Too many people are throwing around PFF grades without really understanding that they're subjective grades given out by some dude.
Historically, its been pretty hard to rate individual defensive players. But I think I have a way:
Here's how I'm looking at the data, and I think its a superior way to look at individual defensive players. I'm taking +EPA, which is an excellent objective statistic -- not like PFF grades -- and adjusting it for playing time (+EPA goes up with playing time, naturally),
Here is +EPA per snap:
|Player||EPAplus per snap|
Positive Expected Points Added (+EPA) -- The Expected Points Added attributed to a defensive player, limited to only the plays that are net positives for his team. It is a measure of a defender’s impact on the game score in terms of play-making ability. Like for +WPA, only positive plays are considered for individual defenders because very good individual defensive plays can still result in net losses in EPA. However, overall individual EPA likely correlates well with +EPA.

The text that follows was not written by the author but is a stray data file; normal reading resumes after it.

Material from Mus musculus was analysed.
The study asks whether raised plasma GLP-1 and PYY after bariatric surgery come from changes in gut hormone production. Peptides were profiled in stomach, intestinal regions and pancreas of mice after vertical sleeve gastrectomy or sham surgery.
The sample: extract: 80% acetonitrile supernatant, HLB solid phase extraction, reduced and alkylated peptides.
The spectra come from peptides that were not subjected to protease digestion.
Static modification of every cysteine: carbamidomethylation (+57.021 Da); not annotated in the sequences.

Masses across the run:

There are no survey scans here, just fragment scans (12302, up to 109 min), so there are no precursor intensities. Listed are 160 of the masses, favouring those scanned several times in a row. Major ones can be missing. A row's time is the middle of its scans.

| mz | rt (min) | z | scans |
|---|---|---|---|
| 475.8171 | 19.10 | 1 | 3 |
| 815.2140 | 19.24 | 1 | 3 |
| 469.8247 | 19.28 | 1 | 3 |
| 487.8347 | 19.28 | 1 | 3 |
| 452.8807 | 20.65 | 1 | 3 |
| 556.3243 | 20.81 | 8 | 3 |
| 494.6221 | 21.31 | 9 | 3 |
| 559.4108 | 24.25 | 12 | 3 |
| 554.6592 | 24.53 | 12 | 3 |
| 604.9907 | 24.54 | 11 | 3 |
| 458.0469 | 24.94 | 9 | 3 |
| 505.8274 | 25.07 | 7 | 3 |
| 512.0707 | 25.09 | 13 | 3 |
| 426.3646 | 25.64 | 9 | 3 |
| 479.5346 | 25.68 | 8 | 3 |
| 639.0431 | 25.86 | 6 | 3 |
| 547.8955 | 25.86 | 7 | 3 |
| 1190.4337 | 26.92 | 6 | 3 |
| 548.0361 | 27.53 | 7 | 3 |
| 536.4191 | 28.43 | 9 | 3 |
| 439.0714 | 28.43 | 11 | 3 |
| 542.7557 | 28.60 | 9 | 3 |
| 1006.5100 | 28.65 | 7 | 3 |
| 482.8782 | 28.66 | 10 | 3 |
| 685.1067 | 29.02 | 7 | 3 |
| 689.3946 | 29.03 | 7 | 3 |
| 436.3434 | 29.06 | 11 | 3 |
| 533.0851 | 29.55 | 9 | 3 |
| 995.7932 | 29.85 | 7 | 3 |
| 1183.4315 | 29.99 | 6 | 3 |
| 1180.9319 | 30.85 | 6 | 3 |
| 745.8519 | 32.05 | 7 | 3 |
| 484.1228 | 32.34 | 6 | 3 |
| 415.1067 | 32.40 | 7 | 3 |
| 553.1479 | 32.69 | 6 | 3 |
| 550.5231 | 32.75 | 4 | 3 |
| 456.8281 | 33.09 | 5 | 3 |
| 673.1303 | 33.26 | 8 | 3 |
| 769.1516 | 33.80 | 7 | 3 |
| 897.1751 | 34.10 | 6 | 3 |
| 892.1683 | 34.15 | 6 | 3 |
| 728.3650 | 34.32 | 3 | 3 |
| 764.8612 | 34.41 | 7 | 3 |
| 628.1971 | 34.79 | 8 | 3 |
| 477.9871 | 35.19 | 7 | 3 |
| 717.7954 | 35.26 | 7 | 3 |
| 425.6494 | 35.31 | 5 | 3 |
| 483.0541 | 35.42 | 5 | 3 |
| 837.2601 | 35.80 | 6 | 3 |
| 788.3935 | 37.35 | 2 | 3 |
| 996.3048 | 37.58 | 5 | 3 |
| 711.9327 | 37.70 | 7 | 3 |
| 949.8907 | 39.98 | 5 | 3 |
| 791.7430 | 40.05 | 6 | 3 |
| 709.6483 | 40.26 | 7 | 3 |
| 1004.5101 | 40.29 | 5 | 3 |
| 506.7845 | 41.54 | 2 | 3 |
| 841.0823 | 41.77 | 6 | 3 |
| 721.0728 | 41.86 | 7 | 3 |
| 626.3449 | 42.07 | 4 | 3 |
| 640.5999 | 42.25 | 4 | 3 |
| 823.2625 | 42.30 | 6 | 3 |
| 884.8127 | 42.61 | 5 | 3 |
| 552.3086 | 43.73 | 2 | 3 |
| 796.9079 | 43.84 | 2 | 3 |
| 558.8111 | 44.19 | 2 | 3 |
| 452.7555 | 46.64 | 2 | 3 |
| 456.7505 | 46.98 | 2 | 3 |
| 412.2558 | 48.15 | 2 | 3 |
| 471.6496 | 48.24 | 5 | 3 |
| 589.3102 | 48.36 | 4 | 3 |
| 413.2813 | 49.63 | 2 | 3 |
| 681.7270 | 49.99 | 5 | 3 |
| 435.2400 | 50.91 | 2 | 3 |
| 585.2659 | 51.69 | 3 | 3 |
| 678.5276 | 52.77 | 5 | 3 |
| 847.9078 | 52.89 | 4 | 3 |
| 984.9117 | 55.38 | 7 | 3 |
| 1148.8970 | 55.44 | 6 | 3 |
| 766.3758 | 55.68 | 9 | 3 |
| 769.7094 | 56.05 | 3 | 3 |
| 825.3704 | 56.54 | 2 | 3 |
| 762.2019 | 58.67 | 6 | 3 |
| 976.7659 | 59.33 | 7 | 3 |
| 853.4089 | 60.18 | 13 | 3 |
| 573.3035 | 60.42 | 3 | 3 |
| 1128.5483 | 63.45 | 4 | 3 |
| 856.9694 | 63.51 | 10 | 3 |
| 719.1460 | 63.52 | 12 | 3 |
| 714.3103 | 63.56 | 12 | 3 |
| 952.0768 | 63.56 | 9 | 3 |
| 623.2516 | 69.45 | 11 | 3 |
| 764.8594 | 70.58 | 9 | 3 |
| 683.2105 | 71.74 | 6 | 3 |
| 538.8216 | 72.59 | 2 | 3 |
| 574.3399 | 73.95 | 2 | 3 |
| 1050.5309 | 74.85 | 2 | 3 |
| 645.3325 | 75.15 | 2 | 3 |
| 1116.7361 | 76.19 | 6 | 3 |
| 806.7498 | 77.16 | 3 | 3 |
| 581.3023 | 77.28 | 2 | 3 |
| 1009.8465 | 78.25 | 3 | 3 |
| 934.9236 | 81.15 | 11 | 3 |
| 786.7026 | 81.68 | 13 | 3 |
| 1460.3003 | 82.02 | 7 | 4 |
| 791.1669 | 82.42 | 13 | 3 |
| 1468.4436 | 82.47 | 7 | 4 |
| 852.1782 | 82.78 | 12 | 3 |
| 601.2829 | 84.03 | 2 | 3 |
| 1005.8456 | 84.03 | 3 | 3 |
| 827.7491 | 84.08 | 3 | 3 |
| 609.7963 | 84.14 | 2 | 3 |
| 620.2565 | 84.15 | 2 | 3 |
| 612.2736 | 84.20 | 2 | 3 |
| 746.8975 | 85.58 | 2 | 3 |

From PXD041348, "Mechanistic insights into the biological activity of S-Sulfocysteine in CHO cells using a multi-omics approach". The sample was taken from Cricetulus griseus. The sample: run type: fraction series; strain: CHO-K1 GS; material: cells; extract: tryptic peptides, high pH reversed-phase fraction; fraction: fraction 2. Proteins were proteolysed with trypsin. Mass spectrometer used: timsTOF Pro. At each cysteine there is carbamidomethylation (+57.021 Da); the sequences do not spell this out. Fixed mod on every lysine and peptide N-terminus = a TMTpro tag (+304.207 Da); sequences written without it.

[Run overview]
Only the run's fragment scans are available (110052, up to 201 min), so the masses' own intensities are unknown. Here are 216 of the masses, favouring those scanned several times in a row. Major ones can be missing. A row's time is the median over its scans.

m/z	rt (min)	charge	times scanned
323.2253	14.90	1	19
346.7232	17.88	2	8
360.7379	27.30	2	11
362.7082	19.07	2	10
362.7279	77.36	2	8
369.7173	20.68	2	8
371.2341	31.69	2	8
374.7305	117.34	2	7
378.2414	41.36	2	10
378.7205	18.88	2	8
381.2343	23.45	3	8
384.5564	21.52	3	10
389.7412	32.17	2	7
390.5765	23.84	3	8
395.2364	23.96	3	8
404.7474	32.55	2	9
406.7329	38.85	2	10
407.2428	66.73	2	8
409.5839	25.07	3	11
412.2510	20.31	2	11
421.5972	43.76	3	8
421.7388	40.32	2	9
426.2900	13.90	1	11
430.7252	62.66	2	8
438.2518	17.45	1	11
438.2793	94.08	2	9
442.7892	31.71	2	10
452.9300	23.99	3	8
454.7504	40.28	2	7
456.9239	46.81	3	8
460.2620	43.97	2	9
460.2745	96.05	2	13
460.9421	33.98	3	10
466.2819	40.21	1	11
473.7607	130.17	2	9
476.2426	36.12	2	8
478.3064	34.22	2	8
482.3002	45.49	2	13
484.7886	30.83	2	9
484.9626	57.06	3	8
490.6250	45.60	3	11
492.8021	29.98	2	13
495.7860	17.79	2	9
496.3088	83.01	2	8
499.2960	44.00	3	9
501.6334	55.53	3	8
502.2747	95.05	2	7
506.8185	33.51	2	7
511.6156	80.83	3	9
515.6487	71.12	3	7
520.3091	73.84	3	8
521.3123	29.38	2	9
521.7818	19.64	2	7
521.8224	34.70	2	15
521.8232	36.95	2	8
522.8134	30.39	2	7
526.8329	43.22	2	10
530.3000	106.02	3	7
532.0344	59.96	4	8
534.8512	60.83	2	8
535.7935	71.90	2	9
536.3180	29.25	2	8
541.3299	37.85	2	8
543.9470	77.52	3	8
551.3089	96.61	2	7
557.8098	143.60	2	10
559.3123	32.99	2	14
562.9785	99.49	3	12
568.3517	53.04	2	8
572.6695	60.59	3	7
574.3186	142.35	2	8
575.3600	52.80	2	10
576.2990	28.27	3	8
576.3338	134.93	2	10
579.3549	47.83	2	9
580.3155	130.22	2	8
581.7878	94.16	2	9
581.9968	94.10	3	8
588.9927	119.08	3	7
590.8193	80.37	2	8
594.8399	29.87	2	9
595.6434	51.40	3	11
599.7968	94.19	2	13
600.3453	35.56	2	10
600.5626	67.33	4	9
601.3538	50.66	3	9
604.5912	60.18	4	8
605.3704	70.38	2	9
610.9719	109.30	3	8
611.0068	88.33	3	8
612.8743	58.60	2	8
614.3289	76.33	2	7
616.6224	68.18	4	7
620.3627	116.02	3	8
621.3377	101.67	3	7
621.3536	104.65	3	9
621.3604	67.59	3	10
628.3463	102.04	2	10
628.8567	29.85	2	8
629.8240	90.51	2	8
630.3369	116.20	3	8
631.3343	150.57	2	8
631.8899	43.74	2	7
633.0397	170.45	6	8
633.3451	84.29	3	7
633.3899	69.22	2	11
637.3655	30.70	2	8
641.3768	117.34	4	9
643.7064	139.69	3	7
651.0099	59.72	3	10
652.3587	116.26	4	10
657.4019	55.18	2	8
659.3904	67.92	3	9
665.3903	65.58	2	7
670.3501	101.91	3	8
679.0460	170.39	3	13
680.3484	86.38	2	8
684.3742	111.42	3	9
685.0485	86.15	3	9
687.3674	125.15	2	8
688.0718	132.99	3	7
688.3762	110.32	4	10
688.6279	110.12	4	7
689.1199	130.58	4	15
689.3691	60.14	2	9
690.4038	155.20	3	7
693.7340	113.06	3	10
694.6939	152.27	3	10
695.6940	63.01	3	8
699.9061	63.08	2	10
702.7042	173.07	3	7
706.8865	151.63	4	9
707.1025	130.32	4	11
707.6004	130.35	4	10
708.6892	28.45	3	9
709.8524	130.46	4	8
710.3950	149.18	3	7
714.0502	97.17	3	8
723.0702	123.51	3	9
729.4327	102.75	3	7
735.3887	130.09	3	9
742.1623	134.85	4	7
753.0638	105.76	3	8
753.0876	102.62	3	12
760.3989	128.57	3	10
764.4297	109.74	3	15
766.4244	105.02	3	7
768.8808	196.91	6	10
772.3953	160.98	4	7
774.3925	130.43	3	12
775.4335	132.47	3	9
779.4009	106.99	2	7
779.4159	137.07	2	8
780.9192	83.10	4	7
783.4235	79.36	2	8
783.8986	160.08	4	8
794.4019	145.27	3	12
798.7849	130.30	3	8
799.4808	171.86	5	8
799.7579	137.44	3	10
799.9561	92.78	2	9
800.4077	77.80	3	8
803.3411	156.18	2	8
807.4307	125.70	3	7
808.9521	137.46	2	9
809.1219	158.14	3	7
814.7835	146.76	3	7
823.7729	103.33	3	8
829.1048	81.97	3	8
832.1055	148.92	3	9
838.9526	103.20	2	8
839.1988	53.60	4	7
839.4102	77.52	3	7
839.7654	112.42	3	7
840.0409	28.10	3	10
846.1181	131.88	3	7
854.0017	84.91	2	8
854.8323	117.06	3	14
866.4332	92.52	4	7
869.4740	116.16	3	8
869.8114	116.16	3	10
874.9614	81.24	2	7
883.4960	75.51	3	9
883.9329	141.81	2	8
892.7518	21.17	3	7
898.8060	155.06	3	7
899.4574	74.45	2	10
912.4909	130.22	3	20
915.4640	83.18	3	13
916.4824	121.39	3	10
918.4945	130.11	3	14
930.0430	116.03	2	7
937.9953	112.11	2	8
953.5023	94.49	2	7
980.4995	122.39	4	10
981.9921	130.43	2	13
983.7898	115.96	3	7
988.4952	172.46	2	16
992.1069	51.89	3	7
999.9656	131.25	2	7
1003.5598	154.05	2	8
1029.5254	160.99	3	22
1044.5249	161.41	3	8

Here's what it look like if I look at 'big plays' - +WPA (win probability added) per snap.
|Player||WPAplus per snap|
Positive Win Probability Added (+WPA) – The Win Probability Added attributed to a defensive player, limited to only the plays that are net positives for his team. It is a measure of a defender’s impact on the outcome of games in terms of play-making ability. Only positive plays are considered for individual defenders because very good individual plays can still result in net losses in WPA. For example, a safety who makes a shoe-string tackle to stop a TD would be a great individual play, but the play as a whole would still be a net negative outcome for his team. However, overall individual WPA likely correlates well with +WPA.
Here they are multiplied together: